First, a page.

The OP does not say whether they looked inside the compartment at the quadrant/rudder shaft. If they had, this all should have been apparent, and the shaft would have been moving rather vigorously in the lower bearing, as it would have been detached from its upper bearing.

The key question with that scenario is that I would have thought the quadrant would have come loose from the shaft without tearing the head off. That would be the prefered failure mode. It would be interesting to know exactly how the quadrant is attached to this rudder.

I might note that steering with emergency tillers is often quite a bit more difficult than people expect. And that could have been the reason for them saying they were 'unable' to steer with the tiller, rather than damage to the shaft. It would be interested to know if the 'failure to steer' was because it was hard, or because there was no resistance at all. That would tell us quite a bit about the shaft damage.

I covered this very scenario in one of my first posts here.

You are assuming here that the quadrant is below the top bearing, that may not be the case.

Like I suggested there may be a seperate autopilot tiller PINNED onto the rudder post, that drilling for the pin and the torque of a full and constant application of a hydralic ram with the quadrant hard against the full travel rudder stop may have been enough force to split the rudder post so that the emergency tiller would not be able to turn the rudder. BUT just MORE guesswork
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Old 30-01-2016, 15:42   #70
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Re: Oceanis 485 steering failure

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Originally Posted by Highland Fling View Post
20% of 800 is 160 20% OF THE BOATS was I believe your figure not mine....now you are attempting to reduce that to 1% OR in extremis 2% is that you admitting that you were wrong with the 20% figure???

No. I said that 20% of the boats grounded per year. Of course each boat does multiple charters per year. So I then estimated that was 1 or 2% of the charters which grounded. That is entirely consistent. And it does not seem at all surprising.

........ They in their wisdom also thought they knew 'best' and decided to tear up my repair schedule without reference to me. ......
We employed a famous surveyor.....Then we had a meeting with the MD of the company ...... all our money back plus serious damages for the deception and time lost AND an apology OR Option Two we meet in court.....BUT they still fcuked up......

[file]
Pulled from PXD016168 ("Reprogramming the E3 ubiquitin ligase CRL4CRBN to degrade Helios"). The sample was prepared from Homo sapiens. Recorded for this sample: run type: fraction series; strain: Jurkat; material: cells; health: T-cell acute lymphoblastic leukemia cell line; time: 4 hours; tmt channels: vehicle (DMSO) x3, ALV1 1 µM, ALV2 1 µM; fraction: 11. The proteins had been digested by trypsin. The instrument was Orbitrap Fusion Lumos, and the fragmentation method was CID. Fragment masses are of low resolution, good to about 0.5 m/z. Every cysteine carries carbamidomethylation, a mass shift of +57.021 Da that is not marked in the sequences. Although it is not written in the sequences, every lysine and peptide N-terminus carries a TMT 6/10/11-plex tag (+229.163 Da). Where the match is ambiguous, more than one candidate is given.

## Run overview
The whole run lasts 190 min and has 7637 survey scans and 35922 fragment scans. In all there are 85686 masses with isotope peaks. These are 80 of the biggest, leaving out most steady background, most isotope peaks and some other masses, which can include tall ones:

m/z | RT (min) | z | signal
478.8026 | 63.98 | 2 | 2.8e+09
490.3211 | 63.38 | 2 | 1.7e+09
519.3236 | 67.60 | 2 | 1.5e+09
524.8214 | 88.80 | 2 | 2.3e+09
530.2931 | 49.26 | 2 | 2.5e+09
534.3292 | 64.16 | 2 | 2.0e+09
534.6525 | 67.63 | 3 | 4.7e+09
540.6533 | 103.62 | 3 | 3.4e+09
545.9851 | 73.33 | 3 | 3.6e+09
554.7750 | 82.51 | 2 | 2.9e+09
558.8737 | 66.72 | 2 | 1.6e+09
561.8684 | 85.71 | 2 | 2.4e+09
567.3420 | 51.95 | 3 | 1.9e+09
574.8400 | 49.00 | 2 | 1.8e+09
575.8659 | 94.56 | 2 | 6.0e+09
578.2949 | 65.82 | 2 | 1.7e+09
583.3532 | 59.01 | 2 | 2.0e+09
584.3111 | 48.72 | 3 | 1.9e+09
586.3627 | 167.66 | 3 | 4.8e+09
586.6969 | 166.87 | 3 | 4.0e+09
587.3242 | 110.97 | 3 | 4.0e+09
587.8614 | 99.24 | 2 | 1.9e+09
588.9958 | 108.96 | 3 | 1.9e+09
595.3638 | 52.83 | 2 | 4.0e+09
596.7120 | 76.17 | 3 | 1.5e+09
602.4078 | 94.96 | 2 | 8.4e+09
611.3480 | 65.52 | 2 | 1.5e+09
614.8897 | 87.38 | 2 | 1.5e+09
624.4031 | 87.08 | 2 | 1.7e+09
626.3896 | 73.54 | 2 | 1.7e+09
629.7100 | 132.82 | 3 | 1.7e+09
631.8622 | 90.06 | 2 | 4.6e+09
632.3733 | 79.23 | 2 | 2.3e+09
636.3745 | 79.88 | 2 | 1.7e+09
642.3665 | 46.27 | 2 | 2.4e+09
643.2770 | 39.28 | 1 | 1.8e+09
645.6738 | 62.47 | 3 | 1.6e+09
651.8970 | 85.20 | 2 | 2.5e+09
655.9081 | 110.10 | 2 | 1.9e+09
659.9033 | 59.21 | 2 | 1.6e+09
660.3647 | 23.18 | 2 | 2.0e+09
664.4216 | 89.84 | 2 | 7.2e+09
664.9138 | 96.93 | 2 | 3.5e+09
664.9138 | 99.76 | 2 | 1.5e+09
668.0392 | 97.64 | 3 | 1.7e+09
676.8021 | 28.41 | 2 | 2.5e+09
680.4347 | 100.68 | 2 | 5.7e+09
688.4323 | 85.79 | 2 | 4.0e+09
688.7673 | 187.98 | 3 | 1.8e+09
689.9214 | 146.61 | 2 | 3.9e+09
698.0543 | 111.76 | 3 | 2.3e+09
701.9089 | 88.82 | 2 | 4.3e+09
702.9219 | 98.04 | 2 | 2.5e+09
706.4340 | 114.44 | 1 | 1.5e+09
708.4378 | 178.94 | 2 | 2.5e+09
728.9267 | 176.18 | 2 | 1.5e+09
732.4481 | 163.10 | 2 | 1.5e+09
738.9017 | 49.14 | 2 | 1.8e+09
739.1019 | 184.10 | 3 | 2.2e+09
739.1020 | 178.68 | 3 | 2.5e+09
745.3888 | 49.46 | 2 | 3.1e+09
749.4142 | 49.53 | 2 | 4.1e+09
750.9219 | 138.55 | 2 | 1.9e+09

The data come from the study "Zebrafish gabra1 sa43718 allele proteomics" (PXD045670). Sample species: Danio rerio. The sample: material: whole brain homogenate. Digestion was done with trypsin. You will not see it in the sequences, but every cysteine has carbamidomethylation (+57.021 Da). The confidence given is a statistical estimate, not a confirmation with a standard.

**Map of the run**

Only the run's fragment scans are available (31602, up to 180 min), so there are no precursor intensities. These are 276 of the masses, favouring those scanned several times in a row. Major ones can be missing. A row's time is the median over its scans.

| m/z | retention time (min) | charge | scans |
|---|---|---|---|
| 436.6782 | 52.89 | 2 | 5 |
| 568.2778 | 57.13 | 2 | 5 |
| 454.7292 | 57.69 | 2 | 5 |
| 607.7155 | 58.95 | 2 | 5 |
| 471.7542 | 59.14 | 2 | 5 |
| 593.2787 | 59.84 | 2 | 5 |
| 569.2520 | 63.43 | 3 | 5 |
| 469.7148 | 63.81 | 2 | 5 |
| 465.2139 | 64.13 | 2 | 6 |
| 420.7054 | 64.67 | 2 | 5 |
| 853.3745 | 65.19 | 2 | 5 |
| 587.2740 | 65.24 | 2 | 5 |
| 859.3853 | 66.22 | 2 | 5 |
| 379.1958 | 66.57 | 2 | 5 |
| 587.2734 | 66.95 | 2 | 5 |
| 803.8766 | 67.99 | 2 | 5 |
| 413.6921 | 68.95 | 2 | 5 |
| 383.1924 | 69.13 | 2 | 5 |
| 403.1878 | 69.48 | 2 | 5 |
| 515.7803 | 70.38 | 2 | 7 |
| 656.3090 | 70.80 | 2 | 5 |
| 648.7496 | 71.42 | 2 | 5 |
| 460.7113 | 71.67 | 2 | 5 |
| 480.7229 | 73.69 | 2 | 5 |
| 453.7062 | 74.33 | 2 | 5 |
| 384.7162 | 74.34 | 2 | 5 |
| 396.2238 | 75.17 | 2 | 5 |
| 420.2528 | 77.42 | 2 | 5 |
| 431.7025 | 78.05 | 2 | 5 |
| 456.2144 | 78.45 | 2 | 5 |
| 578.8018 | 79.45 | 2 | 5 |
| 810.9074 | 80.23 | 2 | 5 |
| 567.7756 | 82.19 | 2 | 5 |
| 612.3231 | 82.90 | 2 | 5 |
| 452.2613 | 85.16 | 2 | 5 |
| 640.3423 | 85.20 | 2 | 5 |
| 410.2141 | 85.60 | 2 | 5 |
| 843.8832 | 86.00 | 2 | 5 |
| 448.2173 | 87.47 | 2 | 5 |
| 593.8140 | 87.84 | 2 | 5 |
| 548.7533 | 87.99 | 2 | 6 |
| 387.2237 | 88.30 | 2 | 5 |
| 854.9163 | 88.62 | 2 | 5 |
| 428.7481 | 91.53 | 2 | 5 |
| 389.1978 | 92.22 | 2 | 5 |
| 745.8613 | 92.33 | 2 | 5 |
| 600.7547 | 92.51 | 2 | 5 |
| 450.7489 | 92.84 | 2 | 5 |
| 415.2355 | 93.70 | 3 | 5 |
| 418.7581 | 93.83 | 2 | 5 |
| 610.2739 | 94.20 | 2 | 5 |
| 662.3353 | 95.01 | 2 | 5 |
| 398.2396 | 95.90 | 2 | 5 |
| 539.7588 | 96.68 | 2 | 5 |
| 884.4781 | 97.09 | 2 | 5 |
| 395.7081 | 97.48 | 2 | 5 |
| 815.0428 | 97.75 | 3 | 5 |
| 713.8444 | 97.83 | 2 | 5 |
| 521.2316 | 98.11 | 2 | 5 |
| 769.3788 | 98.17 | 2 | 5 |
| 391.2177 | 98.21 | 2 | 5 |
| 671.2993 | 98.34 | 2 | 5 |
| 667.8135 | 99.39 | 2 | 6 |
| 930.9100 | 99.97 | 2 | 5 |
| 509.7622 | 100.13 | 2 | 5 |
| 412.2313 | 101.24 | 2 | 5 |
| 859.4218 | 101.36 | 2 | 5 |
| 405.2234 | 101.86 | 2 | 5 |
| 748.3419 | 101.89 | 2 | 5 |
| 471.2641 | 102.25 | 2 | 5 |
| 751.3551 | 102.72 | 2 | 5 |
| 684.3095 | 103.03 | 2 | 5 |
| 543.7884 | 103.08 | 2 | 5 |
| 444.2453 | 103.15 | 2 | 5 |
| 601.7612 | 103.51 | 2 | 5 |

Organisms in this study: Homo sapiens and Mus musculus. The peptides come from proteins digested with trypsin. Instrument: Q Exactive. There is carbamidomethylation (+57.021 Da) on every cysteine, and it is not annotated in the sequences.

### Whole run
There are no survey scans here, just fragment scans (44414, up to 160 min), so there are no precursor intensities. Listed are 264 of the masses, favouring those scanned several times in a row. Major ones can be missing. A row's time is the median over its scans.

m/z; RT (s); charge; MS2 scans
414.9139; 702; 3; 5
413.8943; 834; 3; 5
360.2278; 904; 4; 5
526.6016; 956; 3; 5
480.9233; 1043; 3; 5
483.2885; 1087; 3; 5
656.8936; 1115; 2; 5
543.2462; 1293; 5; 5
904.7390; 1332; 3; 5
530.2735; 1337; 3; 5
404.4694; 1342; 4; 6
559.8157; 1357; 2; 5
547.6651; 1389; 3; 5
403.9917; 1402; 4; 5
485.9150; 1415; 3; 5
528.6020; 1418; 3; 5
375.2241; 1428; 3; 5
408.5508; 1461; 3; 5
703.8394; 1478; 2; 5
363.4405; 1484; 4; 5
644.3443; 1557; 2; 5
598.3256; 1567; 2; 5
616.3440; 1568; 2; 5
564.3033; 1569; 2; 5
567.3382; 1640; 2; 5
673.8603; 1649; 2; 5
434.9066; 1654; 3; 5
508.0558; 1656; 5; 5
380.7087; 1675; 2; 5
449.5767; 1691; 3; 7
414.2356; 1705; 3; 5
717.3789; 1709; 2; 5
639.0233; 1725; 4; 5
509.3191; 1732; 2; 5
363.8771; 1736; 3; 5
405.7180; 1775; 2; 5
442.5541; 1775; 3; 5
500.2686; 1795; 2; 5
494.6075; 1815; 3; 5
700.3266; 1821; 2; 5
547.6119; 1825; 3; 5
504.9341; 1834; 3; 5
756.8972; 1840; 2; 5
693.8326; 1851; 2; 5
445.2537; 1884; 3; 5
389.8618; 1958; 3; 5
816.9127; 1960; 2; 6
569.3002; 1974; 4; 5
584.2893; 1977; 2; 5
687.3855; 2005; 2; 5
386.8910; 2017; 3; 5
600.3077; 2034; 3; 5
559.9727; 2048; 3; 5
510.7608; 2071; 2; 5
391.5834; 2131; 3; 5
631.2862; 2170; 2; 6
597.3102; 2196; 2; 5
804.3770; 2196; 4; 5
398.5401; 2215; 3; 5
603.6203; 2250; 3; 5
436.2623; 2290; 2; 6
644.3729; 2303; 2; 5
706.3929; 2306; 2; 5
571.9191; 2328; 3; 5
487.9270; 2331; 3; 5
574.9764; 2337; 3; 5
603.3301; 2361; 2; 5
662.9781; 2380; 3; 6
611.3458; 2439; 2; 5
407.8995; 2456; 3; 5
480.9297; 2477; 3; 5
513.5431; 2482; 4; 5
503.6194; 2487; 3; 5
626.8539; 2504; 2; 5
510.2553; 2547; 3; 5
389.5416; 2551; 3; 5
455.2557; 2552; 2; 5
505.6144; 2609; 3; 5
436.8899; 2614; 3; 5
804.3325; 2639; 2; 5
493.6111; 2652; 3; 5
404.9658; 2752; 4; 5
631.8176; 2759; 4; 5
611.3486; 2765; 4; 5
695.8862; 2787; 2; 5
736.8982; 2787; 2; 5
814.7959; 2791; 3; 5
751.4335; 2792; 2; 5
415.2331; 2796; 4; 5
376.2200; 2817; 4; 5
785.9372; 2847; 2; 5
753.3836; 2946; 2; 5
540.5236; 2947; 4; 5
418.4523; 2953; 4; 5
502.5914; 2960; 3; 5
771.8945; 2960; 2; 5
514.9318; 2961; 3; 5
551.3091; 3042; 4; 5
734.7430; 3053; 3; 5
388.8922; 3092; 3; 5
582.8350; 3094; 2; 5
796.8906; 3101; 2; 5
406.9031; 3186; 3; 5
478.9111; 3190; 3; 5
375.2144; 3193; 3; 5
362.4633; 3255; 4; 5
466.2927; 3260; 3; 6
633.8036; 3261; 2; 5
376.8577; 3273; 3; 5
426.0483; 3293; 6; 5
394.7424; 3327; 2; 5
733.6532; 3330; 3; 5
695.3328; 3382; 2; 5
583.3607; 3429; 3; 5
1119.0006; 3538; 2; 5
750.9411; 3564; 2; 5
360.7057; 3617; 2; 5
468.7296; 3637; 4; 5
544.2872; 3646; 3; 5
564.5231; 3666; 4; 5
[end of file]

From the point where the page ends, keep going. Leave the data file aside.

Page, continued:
Quite honestly, that long story would rather seem to support the point I was making . . .which is that it is certainly not inconceivable that this boat had either undiscovered latent damage and/or less than perfect repairs to such damage..

Just now its a guessing game with lots of background noise and little clarity as to what happened.

Yea, its an internet forum. As I said earlier, if you don't like it, just stay stay away from the discussion.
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You are assuming here that the quadrant is below the top bearing, that may not be the case.
Usually the upper bearing is as high as possible, to get as great a span as possible. Looking at this boat design I would STRONGLY guess that would be the case here. That the upper bearing was mounted on the underside of the deck and the quadrant and any tiller arms below it. But this should be relatively easy to confirm. You have a 461 - where is your upper bearing located?

Also if the tiller was above the upper bearing, and split the shaft above the upper bearing . . . it does not really explain where the water to flood the boat came from. Because the shaft would still have been stable between the two bearings and not wrecked the lower seals.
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Old 30-01-2016, 15:49   #71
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Re: Oceanis 485 steering failure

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Yes, great point.

We need less stupid phrases like 'scared man and a bucket' and more thought to reality.

Also I think you and Evans must be close to the mark, that rudder shaft tube must be involved. If the shaft tube fractured at its base (previous grounding?) and the rudder and quadrant was flapping about the AP may have being trying to correct course at each flap. Thus the AP was a symptom of the damage causing the water ingress.

My rudder shaft tube is 2 or 3 inches in diameter. Even with the rudder still inside there's a hell of a lot of water going to leak in... and even if you have underwater epoxy putty it won't work cos the rudder is still flapping about.


Mark

WELL thanks Mark

So If your boat is sinking you will just sit back and watch it will you rather than try and keep her afloat with a bucket OR like I suggested use the engine seawater pump as an EMERGENCY bilge pump when you have no other options.....

This boat took FIVE HOURS to sink obviously once the CG are on the scene the people will have to come off the boat......but lets say that they motored when they were being towed and used buckets and the engine to get SOME of the water out of the boat......maybe just maybe it would have been high in the water when the pumps arrived.....as to the helicopter not having a pump.....that to me seems a serious ommision...no need to drop it in the water with the swimer but suely if it had been avaiable it could have been lowered onto the boat in a controlled manner.